Archive for January, 2011
At the time of the publication of The Origin of Species in 1859, the topic of evolution was “in the air”, according to Charles Darwin, all 1,250 printed copies of the book were sold on the first day. The Origin of Species delivered a state of evolution critique on other popular theories.
In the nineteenth century, critiques on theories of evolution raged all the way into the chambers of the British Parliament. To resolve the debate the Parliament commissioned of the HMS Challenger, the largest international expedition ever convened, with the task of finding Darwin’s theoretical “innumerable” transitional links.
In The Origin of Species, Charles Darwin describes the process of evolution: “I do believe that natural selection will generally act very slowly, only over long periods of time…. natural selection acts slowly by accumulating slight, successive, favorable variations.”
Australian paleontologist, John A. Long article entitled “Dawn of the Deed”, published in the January 2011 issue of Scientific America, highlights his recent fossil fish findings in the grassy paddocks of the Gogo Station, a vast cattle ranch located in the heart of northwestern Australia.
Surprisingly, Long’s new findings, rather than demonstrating “slight, successive” changes, however, only stands to symbolize fossil record problem, a problem painfully known by Darwin, “The distinctiveness of specific forms and their not being blended together in innumerable transitional links is a very obvious difficulty”.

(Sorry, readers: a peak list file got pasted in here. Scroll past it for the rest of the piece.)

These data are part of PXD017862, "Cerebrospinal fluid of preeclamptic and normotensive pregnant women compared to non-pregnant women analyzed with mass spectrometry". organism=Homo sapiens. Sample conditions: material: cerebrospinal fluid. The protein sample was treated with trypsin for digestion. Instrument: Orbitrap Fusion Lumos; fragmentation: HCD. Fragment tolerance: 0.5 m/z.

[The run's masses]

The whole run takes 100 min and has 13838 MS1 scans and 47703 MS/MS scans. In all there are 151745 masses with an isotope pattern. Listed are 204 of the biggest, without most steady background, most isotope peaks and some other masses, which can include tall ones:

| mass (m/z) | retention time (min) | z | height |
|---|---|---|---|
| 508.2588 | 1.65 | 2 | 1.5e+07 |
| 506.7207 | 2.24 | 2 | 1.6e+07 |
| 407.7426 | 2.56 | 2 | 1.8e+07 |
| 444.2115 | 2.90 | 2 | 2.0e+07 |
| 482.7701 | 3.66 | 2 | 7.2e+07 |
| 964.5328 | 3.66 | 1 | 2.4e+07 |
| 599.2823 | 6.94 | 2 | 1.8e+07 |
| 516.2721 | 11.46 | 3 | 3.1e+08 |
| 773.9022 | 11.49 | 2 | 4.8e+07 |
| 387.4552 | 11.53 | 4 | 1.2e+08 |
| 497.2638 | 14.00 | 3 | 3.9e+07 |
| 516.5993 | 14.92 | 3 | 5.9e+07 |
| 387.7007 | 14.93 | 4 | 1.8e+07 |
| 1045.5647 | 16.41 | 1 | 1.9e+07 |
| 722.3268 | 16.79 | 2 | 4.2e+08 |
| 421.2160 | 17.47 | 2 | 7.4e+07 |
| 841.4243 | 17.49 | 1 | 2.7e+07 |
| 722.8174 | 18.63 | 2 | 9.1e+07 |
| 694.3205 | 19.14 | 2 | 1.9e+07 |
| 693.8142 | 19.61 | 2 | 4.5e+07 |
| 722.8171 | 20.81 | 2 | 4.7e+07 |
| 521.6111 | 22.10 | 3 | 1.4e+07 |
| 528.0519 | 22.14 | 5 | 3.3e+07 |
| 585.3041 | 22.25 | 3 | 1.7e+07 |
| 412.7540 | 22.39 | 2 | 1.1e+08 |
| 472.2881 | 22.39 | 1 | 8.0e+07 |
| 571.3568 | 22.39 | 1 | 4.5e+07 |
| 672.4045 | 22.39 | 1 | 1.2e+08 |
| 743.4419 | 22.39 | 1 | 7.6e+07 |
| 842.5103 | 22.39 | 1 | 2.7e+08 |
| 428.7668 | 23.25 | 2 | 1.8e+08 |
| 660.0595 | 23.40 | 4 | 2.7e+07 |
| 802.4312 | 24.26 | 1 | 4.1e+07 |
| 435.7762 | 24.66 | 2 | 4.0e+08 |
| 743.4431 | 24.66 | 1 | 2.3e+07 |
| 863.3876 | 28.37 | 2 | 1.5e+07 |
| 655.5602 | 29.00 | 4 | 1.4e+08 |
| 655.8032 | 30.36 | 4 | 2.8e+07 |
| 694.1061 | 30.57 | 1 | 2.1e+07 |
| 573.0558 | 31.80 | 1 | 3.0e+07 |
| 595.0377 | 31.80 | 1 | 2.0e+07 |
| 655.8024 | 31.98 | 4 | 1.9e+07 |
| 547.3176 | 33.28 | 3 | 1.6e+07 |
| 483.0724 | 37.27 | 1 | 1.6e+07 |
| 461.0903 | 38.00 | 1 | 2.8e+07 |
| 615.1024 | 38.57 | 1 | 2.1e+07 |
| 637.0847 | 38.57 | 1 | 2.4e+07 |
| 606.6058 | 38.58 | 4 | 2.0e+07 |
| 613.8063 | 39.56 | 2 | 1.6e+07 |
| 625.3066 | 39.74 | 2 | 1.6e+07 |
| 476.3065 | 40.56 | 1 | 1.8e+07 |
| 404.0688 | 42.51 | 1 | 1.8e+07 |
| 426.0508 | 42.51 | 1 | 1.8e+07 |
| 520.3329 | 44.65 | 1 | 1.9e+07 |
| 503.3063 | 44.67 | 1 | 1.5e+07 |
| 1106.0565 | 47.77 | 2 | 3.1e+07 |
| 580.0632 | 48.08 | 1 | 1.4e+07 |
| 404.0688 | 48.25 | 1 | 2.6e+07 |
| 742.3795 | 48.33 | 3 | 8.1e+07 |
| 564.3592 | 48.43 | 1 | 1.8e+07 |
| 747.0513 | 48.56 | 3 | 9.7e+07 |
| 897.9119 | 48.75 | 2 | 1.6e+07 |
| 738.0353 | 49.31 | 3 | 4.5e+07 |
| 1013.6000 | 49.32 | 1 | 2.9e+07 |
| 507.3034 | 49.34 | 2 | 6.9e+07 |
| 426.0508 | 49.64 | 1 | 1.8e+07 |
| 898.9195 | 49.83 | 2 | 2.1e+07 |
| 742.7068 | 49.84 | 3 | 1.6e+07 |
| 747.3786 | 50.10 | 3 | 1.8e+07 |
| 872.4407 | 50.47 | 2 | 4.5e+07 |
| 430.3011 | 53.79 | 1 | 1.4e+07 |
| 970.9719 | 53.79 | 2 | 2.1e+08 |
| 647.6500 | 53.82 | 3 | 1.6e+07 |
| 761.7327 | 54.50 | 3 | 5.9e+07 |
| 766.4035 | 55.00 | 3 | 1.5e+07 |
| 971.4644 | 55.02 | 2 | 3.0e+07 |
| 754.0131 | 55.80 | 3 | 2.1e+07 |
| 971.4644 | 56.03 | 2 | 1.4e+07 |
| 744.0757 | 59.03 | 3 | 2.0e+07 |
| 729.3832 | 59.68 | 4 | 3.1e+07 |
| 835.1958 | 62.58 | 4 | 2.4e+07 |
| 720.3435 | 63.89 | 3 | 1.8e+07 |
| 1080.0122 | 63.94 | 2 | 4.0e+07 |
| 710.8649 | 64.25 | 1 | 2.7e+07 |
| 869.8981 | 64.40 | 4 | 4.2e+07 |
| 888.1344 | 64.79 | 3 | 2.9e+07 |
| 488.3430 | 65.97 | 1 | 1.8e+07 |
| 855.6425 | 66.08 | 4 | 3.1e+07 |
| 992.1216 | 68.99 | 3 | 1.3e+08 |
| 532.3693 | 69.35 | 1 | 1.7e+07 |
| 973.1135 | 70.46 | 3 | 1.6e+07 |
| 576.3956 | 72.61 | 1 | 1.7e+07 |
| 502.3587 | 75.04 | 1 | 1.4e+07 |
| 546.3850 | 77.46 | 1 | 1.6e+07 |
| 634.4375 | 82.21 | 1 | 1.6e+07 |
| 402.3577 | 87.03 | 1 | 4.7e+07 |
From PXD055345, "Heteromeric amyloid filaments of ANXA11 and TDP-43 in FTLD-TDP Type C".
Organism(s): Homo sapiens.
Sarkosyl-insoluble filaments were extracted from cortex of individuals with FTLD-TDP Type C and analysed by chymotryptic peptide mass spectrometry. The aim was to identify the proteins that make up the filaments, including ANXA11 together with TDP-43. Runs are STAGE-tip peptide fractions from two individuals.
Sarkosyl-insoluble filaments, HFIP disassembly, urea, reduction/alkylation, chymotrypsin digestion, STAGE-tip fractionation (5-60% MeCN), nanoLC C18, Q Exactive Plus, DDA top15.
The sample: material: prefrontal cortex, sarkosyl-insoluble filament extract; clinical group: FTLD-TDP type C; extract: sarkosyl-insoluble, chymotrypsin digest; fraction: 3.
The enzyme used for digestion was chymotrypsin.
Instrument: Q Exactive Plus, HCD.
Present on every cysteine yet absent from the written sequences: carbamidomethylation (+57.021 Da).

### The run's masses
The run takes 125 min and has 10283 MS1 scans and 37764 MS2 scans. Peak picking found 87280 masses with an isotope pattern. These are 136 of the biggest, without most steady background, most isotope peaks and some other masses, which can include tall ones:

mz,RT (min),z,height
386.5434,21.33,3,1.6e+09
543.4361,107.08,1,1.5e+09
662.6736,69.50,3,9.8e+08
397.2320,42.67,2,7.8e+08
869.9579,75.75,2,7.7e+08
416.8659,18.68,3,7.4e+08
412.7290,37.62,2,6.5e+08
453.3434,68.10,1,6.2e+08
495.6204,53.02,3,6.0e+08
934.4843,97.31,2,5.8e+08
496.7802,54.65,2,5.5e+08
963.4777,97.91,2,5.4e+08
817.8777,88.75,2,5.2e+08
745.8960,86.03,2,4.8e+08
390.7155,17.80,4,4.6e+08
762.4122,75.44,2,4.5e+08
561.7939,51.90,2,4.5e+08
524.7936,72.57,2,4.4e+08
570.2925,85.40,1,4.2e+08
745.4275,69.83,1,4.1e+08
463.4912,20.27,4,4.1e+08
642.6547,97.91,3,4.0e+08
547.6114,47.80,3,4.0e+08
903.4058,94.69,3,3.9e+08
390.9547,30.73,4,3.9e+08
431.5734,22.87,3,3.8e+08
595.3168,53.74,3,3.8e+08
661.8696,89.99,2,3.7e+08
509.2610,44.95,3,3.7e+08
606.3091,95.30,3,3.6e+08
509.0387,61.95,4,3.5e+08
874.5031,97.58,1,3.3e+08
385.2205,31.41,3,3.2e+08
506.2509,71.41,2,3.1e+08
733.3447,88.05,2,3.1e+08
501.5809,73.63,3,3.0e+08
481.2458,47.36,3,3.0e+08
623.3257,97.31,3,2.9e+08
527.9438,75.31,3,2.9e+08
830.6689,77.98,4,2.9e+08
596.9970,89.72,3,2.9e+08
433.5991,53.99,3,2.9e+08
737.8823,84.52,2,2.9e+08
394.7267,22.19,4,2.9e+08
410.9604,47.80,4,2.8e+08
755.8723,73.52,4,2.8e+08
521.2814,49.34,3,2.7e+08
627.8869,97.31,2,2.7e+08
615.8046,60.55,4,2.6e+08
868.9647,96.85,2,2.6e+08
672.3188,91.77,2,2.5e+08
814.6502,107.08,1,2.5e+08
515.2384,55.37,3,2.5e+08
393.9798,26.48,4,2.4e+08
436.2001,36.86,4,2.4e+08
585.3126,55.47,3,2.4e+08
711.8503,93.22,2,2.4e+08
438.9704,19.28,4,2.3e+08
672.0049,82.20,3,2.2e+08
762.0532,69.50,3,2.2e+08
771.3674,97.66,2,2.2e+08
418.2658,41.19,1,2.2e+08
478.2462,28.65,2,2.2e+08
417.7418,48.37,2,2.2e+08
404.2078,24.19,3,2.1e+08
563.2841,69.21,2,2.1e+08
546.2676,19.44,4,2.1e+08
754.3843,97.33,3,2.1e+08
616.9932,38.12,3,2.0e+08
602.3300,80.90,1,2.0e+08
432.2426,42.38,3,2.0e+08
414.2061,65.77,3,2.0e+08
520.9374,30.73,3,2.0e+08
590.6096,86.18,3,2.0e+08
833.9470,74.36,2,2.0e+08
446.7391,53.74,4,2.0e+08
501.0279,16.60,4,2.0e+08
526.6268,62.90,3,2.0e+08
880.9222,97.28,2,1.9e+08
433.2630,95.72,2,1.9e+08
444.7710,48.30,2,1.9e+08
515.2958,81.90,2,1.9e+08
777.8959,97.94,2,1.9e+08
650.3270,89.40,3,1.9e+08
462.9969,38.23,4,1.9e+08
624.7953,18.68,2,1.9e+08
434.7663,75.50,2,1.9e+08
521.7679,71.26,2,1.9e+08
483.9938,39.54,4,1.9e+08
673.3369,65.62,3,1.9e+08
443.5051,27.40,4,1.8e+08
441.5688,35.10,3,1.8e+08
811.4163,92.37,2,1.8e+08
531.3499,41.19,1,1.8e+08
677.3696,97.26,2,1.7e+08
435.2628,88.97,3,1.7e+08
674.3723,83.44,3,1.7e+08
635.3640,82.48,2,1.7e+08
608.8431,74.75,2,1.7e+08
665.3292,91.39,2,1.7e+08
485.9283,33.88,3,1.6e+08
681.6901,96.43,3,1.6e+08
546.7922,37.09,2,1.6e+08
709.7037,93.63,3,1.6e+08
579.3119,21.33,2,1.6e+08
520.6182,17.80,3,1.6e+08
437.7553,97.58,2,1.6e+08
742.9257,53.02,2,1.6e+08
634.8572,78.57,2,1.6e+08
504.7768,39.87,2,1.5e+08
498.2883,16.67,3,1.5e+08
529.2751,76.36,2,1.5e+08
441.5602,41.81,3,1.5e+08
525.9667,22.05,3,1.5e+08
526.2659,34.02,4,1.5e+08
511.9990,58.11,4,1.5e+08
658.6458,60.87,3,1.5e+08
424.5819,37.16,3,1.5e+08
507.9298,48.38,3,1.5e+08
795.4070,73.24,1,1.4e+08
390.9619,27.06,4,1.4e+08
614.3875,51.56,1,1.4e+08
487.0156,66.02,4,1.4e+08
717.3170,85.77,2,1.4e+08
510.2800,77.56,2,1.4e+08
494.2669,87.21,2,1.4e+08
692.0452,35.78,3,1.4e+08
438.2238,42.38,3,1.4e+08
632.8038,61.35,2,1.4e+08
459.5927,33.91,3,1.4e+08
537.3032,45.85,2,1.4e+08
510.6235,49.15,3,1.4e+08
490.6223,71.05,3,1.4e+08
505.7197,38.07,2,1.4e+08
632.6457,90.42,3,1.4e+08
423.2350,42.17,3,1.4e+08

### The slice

Stressing the importance of the fossil record to the theory of evolution Charles Darwin wrote – “If it could be demonstrated that any complex organ exists which could not possibly have been formed by numerous, successive, slight modifications, my theory would absolutely break down.”
Evidence for these “numerous, successive, slight modifications” in the fossil record remains a cornerstone to establish scientifically the theory of evolution. Darwin recognized, however, that the fossil record, “not being blended together by innumerable transitional links is a very obvious difficulty.”
Since 1859, the unsuccessful search through the fossil record for the expected intermediate or transitional links has produced a legacy of fraud. Continue Reading
Critical of his own work, in a letter to Hugh Falconer in October 1862, Charles Darwin wrote, “I look at it as absolutely certain that very much in the Origin will be proved to be rubbish; but I expect and hope that the framework will stand.”
In the December 26th CBS 60 Minutes news segment, reporter Leslie Stahl in the story “B-REX” interviewed paleontologists Jack Horner in Montana, Mary Schweitzer in North Carolina, and Sean Carroll in Wisconsin on the B-rex discoveries.
B-rex is actually a Tyrannosaurus rex, otherwise known as T-rex, found in Montana and the fossil was re-named after Bob Harmon, the chief preparator of paleontology Museum of the Rockies in Montana. The primary interest in B-rex centered on the discovery soft-tissue and blood vessels in the estimated 68-million-year-old dinosaur.
Since this medullary tissue in the bone marrow is similar to birds, speculations on the evolution of dinosaur to bird once again emerged in the prime time media. The original report was published in the March 25, 2005, issue of the journal Science was entitled “Gender-Specific Reproductive Tissue in Ratites and Tyrannosaurus rex”.